By Dan Moffett
The Briny Breezes Town Council wants to set up a COVID-19 vaccination pod, so that when vaccines become available, the town can deliver them quickly and efficiently to residents.
But like so many things in 2020, even the good ideas come wrapped in complications and unintended consequences.
Mayor Gene Adams, who is leading the vaccination pod effort, told the council during its Nov. 19 meeting that two options from county health officials are feasible.
One is to bring in a mobile unit from the Palm Beach County Health Department to vaccinate residents, much in the way a county unit came to Briny Breezes and tested people last summer.
The other option is for the town to set up its own vaccination pod, recruiting volunteers and finding a nurse practitioner or other licensed medical professional to run it.
If Briny chooses to rely exclusively on the county, the town likely wouldn’t have much control over how and when vaccines are administered. But then, the town’s trying to run its own pod could come with expenses, be difficult to staff and raise potential legal and statutory issues.
“Where the town has more control, it also brings with it additional responsibility,” Town Attorney Keith Davis told the council. “In that scenario it’s required to comply with all HIPAA requirements, providing appropriate insurance and maintaining the appropriate confidentiality protections for all records.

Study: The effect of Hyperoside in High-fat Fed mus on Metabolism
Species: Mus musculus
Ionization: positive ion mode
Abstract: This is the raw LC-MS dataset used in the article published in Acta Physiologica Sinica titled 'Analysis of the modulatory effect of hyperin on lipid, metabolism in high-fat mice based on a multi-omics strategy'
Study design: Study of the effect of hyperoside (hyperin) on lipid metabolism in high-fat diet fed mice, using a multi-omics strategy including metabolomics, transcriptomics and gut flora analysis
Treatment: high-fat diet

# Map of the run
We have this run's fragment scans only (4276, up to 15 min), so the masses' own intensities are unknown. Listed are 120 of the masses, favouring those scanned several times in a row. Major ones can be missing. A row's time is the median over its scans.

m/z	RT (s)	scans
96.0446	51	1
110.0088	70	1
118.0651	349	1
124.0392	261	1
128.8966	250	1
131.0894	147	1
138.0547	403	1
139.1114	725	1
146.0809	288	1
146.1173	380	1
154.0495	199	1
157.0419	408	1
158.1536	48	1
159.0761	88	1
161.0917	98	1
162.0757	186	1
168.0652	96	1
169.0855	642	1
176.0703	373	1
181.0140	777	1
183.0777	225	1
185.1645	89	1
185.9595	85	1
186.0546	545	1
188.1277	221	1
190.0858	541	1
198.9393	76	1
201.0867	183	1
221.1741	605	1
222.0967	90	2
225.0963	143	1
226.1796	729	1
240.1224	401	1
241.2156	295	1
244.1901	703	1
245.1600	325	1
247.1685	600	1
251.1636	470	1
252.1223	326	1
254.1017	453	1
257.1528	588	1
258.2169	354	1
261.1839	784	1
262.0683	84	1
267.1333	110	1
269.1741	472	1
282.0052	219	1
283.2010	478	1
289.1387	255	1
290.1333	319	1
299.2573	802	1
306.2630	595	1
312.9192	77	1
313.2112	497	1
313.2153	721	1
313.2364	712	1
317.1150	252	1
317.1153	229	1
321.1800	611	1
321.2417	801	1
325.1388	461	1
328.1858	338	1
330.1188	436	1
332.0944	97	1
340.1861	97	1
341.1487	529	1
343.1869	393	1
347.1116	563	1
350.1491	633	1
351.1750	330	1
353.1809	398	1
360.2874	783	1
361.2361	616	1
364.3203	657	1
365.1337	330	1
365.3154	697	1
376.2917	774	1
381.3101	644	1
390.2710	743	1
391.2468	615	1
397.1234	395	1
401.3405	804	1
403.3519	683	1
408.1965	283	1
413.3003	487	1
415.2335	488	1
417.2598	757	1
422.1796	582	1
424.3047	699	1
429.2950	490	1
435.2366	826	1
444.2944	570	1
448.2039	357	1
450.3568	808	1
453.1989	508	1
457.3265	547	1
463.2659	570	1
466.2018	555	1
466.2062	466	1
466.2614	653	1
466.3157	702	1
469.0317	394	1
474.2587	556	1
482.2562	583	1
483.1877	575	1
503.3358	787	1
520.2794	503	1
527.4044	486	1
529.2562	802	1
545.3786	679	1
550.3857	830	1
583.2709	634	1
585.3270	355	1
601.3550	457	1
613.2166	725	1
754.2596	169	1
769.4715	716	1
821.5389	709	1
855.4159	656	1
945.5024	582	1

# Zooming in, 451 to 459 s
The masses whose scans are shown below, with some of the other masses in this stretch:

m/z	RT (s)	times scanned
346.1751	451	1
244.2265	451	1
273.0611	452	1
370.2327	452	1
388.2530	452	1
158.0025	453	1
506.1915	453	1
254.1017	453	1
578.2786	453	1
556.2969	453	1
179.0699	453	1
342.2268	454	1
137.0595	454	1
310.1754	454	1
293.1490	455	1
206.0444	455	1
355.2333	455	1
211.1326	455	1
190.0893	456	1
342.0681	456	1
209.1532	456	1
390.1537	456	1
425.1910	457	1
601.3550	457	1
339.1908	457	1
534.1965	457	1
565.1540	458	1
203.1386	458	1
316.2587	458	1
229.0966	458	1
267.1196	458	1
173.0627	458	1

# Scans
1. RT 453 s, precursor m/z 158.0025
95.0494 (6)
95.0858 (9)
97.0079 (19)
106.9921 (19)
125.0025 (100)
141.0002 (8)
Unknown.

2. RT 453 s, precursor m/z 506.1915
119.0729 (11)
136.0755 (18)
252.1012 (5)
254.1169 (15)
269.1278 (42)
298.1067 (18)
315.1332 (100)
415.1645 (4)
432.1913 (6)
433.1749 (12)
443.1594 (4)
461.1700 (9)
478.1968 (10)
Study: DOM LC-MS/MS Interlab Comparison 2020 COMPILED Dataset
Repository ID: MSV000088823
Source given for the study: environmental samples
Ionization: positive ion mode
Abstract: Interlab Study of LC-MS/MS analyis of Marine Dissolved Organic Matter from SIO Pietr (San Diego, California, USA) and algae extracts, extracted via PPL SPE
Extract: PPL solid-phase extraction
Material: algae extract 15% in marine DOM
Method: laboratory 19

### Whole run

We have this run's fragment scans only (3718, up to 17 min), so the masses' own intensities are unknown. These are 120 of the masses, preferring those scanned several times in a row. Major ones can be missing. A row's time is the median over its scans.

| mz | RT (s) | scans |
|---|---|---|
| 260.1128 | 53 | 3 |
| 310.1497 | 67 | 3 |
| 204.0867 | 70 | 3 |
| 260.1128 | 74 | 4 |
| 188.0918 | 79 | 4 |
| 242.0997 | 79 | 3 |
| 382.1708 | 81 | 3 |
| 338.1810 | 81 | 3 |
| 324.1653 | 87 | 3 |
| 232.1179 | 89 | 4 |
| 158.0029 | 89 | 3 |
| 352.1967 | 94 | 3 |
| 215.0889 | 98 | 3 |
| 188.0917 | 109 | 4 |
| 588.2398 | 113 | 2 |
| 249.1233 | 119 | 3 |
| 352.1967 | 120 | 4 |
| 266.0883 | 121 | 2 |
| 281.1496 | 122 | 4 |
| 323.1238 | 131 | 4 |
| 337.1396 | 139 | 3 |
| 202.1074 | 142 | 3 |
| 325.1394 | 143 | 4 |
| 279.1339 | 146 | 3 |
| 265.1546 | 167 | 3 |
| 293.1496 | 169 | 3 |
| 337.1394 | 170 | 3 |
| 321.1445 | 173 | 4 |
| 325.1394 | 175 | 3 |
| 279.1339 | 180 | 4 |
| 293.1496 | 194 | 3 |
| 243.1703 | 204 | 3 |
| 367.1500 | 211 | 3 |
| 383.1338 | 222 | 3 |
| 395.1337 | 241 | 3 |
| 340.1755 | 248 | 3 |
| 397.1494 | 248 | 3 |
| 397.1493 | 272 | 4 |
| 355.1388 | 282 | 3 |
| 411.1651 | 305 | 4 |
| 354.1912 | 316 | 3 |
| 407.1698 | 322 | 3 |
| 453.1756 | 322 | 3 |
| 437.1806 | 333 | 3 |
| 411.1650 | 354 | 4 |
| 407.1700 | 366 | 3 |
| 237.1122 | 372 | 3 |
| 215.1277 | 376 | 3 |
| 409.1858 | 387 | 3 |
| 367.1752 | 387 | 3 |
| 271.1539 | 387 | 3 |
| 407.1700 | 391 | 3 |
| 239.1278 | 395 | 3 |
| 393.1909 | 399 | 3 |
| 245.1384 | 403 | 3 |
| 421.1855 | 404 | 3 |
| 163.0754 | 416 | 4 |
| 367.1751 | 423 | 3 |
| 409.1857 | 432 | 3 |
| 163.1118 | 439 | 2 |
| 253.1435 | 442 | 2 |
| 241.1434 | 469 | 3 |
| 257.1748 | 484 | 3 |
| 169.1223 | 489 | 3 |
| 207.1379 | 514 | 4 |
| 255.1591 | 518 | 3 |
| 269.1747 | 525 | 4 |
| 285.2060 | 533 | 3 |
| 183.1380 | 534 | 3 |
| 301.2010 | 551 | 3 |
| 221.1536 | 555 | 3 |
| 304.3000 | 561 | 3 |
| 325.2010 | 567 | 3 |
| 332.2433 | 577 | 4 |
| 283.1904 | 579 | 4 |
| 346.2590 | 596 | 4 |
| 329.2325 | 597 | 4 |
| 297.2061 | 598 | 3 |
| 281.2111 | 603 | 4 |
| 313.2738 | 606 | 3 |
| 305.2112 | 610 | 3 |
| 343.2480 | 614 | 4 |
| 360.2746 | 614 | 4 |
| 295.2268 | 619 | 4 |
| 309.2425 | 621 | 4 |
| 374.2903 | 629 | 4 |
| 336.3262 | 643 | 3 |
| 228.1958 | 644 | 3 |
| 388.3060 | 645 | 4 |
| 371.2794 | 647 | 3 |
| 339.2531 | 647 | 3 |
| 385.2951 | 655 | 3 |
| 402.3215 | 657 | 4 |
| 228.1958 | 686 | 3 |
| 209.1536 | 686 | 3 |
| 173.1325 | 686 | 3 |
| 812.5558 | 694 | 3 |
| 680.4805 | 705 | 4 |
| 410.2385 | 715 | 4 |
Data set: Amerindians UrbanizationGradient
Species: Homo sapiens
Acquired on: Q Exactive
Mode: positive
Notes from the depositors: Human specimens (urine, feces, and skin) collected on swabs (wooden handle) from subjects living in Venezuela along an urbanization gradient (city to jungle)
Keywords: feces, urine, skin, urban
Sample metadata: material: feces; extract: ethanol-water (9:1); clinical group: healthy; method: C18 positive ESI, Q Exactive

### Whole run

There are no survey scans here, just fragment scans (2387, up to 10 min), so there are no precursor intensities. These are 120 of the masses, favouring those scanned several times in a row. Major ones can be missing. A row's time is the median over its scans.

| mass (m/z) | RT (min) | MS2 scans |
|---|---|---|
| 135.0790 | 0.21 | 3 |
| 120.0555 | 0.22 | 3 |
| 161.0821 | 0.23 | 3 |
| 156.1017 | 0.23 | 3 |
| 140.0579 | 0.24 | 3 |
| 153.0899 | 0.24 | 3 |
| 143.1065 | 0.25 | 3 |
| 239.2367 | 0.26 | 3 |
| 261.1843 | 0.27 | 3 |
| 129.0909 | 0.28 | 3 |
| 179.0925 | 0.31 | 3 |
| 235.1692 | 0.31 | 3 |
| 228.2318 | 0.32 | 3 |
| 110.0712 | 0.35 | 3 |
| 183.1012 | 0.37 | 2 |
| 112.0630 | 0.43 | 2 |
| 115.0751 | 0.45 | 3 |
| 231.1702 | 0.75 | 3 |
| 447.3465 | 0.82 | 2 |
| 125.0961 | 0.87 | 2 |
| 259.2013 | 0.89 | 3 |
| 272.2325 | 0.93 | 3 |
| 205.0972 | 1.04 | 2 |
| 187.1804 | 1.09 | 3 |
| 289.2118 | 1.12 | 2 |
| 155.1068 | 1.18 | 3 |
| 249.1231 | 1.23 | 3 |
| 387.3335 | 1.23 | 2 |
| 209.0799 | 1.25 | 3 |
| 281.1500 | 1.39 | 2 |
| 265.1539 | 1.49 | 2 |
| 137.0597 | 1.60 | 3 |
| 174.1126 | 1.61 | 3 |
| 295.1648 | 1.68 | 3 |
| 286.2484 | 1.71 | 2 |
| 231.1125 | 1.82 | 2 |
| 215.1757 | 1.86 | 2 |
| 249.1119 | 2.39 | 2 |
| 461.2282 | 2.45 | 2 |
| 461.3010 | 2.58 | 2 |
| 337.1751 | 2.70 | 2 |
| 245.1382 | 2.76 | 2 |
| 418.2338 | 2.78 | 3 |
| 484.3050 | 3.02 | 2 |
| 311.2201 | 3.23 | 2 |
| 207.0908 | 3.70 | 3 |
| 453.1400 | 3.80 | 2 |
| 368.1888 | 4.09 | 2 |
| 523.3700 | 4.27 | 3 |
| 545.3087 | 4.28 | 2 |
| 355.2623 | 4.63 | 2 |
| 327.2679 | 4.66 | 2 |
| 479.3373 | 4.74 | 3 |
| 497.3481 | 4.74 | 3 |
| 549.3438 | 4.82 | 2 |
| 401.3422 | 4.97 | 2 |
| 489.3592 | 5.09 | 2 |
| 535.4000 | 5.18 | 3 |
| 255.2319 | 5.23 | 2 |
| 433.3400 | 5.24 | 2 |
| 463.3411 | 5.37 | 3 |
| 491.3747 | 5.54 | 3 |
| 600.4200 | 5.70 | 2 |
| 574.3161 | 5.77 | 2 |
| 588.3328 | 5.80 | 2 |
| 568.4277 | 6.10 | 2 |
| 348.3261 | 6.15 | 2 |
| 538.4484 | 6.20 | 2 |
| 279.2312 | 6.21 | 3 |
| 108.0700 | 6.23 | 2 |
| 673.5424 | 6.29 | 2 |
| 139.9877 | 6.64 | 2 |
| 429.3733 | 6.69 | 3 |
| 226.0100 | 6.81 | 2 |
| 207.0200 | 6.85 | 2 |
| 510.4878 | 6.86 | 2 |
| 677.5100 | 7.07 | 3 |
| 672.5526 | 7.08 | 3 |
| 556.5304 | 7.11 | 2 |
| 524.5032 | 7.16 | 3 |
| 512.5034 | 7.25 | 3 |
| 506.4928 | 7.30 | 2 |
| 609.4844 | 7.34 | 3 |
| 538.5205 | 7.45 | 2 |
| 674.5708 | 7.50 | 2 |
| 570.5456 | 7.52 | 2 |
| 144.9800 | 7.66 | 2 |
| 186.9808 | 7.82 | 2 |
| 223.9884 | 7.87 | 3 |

“When the Health Department puts us on their schedule, they assume responsibility for all those things.”
HIPAA refers to the Health Insurance Portability and Accountability Act, designed to protect people’s privacy. Another issue that must be resolved is whether the pod should be open only to Briny residents or to neighboring communities as well. Council President Sue Thaler said that decision isn’t as important as ensuring the town complies with the sizable list of federal and state laws and regulations.
“I’m more concerned about the legal liability issues, records confidentiality and insurance issues,” Thaler said. “We have support for the (vaccination pod) idea but then the question becomes, do we do it ourselves?”
The council and staff decided to research the choices and discuss the pod plan again at the Dec. 17 town meeting.
No matter which way Briny goes, demographics likely will work in the town’s favor.
“The fact that we have an older community may help us get the vaccines sooner,” Adams said.
In other business, the council unanimously approved the second reading of an ordinance that puts a series of charter amendments on the March 9 municipal election ballot.
The amendments, if approved by voters, would give the town a formal charter, with specific regulations, definitions and procedures for governance.